For those who have been following along, I hope you’ve enjoyed this Heart’s Garden Mystery QAL. See you soon for Part Six!

Hope you can occasionally piece and quilt–

Free Quilt Pattern · Heart's Garden · Patterns by Elizabeth of OPQuilt · Quilt-A-Long

Heart’s Garden Sew-A-Long

I received a stack of fat eighths as a gift from my friend Sherri last fall, from her new line of Sincerely Yours, and the question of what to do with this yummy range of fabrics has been percolating in my head ever since.

A Sew-A-Long? A Mystery? A Freebie Pattern? How about all three? So yes, this is a sew-a-long, mystery, free pattern that should run for several months. I thought it was only four, but then I had another idea, so I had to add an extra month. I will put the patterns up on my pattern site, one month at a time. The usual caveats apply: Don’t print them off for your mother or eighteen of your closest friends; instead send them to my pattern shop to download their own.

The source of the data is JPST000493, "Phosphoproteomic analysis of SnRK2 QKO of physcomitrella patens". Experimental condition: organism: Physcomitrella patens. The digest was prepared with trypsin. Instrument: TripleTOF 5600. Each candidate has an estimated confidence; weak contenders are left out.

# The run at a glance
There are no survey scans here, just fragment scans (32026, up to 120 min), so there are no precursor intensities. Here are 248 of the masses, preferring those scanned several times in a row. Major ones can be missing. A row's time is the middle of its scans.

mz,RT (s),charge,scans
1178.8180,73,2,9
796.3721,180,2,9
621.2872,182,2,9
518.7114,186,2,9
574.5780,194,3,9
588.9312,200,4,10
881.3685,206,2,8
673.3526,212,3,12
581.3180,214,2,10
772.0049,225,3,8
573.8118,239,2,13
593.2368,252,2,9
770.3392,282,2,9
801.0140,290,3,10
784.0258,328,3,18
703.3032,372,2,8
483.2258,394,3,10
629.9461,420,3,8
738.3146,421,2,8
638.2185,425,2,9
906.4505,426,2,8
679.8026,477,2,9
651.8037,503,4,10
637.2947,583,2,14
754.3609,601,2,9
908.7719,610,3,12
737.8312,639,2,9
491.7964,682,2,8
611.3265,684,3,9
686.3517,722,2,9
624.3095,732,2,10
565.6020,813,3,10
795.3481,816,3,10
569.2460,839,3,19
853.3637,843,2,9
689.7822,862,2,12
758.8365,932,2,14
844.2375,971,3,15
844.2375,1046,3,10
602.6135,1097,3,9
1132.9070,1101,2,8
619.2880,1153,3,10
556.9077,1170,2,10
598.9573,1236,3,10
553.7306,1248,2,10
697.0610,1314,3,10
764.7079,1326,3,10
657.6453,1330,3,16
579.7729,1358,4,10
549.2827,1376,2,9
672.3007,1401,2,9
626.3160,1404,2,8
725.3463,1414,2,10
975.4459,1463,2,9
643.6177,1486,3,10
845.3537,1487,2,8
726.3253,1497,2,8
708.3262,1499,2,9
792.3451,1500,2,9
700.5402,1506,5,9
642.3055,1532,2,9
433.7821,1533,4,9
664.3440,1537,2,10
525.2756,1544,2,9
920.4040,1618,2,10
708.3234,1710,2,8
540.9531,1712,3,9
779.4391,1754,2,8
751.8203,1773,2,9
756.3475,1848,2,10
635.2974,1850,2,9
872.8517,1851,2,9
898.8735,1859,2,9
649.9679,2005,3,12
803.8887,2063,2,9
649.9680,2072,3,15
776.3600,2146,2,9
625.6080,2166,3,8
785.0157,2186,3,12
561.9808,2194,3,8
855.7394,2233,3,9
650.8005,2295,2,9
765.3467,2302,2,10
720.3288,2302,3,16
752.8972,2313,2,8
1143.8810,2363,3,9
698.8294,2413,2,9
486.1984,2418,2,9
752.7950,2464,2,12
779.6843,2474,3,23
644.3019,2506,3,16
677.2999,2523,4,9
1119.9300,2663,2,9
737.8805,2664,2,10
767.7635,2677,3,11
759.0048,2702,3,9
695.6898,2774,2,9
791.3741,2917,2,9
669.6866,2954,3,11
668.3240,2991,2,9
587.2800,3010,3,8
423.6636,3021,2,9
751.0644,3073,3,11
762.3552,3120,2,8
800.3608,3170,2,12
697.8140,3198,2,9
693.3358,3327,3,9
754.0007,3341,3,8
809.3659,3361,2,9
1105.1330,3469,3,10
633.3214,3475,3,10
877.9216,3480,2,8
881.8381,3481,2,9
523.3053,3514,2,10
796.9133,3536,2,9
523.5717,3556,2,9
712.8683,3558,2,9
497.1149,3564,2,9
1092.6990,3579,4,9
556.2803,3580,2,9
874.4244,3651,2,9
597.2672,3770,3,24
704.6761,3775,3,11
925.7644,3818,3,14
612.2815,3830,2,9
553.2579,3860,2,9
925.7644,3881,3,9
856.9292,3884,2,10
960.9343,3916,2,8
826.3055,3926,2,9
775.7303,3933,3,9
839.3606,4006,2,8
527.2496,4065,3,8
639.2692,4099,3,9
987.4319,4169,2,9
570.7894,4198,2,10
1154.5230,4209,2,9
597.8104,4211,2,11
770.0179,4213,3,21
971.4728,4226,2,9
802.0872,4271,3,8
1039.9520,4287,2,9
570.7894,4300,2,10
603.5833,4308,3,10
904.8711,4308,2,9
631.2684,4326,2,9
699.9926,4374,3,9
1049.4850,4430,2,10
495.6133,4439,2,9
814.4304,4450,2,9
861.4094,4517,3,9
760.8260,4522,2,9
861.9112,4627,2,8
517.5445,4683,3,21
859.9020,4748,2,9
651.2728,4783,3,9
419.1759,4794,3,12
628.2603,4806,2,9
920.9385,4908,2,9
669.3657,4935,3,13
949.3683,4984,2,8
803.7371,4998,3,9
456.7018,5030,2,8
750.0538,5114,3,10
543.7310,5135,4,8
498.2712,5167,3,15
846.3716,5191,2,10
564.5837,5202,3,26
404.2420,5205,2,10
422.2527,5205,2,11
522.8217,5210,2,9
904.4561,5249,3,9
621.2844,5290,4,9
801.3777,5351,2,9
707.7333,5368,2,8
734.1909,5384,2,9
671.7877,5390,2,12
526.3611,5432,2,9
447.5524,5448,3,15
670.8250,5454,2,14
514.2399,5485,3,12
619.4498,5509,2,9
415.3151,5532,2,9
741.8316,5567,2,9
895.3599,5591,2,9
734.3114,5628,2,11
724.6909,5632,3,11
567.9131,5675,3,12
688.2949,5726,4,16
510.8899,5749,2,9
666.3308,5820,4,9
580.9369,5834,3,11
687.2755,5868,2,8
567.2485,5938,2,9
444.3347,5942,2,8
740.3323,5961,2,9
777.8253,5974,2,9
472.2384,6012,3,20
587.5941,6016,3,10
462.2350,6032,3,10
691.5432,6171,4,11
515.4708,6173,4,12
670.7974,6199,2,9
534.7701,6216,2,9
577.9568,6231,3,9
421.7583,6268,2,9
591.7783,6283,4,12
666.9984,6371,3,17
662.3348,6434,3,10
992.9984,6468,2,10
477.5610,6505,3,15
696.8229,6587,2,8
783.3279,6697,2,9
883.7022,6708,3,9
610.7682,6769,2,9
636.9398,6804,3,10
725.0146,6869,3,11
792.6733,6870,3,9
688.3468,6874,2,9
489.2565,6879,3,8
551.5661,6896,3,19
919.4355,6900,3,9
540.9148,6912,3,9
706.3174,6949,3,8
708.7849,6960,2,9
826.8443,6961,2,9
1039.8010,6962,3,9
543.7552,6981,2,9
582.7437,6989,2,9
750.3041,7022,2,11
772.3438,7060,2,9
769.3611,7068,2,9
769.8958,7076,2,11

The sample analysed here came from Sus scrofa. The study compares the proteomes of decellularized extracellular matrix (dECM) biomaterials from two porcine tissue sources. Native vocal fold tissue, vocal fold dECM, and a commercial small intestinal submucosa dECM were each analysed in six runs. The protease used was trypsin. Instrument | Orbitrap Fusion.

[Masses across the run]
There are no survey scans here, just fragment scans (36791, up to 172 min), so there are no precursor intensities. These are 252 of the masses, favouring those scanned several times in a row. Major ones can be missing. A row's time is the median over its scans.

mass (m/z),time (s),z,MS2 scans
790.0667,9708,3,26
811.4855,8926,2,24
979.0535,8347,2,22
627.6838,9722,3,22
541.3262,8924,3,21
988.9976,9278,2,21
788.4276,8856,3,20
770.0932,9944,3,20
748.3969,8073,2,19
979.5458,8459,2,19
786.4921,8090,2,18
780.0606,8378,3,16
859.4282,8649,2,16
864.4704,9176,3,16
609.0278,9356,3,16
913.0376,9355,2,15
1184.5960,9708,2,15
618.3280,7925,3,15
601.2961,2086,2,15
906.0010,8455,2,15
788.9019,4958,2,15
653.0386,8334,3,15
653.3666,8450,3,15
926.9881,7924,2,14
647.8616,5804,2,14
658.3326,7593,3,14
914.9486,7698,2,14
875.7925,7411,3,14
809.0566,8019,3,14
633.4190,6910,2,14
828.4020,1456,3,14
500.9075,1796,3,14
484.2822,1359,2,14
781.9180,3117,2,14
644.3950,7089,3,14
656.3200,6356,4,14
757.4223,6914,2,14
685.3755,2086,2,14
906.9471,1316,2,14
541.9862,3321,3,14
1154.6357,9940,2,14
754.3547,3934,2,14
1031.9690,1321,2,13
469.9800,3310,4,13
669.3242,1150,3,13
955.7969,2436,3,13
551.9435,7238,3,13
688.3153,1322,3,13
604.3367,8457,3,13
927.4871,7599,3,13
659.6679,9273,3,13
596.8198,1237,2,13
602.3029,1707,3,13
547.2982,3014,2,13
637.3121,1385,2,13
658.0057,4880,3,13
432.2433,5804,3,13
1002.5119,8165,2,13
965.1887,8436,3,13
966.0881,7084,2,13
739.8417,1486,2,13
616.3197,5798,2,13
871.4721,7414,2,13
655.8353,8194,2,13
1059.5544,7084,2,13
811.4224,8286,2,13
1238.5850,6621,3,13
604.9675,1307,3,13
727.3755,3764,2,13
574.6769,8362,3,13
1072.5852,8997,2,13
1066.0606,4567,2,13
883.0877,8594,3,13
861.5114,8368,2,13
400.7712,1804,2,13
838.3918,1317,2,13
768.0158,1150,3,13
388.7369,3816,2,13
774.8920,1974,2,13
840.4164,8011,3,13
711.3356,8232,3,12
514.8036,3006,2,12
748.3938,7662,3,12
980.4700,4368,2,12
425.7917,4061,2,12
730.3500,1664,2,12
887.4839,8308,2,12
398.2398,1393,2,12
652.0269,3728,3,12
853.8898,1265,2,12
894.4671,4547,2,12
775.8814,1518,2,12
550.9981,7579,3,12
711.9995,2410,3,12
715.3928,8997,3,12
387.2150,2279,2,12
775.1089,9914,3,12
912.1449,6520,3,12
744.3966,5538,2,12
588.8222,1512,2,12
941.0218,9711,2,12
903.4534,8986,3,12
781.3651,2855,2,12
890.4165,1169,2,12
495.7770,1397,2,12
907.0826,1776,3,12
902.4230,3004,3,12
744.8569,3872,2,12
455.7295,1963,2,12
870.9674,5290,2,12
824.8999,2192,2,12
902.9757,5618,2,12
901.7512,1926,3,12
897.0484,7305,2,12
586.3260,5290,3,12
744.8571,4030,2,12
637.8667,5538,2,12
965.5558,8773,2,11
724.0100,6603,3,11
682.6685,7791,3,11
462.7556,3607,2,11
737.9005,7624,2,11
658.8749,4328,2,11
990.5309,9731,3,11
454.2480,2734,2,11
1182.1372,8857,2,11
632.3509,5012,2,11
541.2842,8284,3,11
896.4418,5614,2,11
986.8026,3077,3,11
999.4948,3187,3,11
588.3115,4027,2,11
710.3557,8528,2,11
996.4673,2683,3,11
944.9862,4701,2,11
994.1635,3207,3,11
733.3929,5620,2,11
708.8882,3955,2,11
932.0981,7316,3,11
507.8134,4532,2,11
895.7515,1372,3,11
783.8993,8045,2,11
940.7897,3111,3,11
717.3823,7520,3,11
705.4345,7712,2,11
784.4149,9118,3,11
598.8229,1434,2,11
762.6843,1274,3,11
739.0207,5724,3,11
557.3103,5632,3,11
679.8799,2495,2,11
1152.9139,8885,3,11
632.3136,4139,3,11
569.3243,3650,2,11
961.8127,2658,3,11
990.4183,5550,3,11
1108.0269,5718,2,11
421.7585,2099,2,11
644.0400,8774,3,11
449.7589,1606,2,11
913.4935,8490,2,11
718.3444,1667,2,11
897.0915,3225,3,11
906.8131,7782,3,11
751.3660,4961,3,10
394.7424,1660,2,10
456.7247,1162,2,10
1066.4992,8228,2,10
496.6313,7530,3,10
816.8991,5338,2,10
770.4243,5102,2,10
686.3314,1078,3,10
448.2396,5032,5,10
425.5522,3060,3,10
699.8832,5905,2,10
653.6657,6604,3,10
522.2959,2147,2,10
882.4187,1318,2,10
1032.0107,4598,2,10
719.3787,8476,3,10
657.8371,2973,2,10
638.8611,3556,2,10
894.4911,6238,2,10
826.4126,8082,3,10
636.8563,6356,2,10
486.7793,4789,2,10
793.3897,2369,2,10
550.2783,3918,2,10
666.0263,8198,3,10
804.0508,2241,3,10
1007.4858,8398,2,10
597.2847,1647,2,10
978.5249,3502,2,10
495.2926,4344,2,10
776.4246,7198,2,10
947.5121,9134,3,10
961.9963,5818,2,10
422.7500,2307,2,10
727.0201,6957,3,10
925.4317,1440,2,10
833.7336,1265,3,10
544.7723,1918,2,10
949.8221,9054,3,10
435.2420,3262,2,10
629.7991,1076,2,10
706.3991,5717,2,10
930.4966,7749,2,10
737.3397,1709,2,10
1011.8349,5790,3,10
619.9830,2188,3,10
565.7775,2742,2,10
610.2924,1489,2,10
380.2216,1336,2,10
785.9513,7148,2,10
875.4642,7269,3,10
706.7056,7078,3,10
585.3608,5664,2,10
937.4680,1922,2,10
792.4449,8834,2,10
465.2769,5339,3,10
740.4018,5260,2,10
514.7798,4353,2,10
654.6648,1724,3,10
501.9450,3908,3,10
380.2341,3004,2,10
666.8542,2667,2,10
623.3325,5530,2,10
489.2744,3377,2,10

The first downloadable (free) pattern is found here.

Follow the directions and print off four pages of Page 4, then cut them apart on the lines. Prep them for English Paper Piecing {see this post (which uses thread basting) or this post (which uses glue basting) for some tips}, then start stitching them back together in the units.

I’ve placed small colorful dots to help guide you in getting the pieces sewn. Follow the guidelines on the pattern.

I like to sew it in two sections, as it is easier to hold it. I also like to take stitches across the seam points on the outside curved edge, for stability. For example, I join one G1 to the F point, then add the G2, taking an extra stitch at that outer point. It will make more sense as you sew it.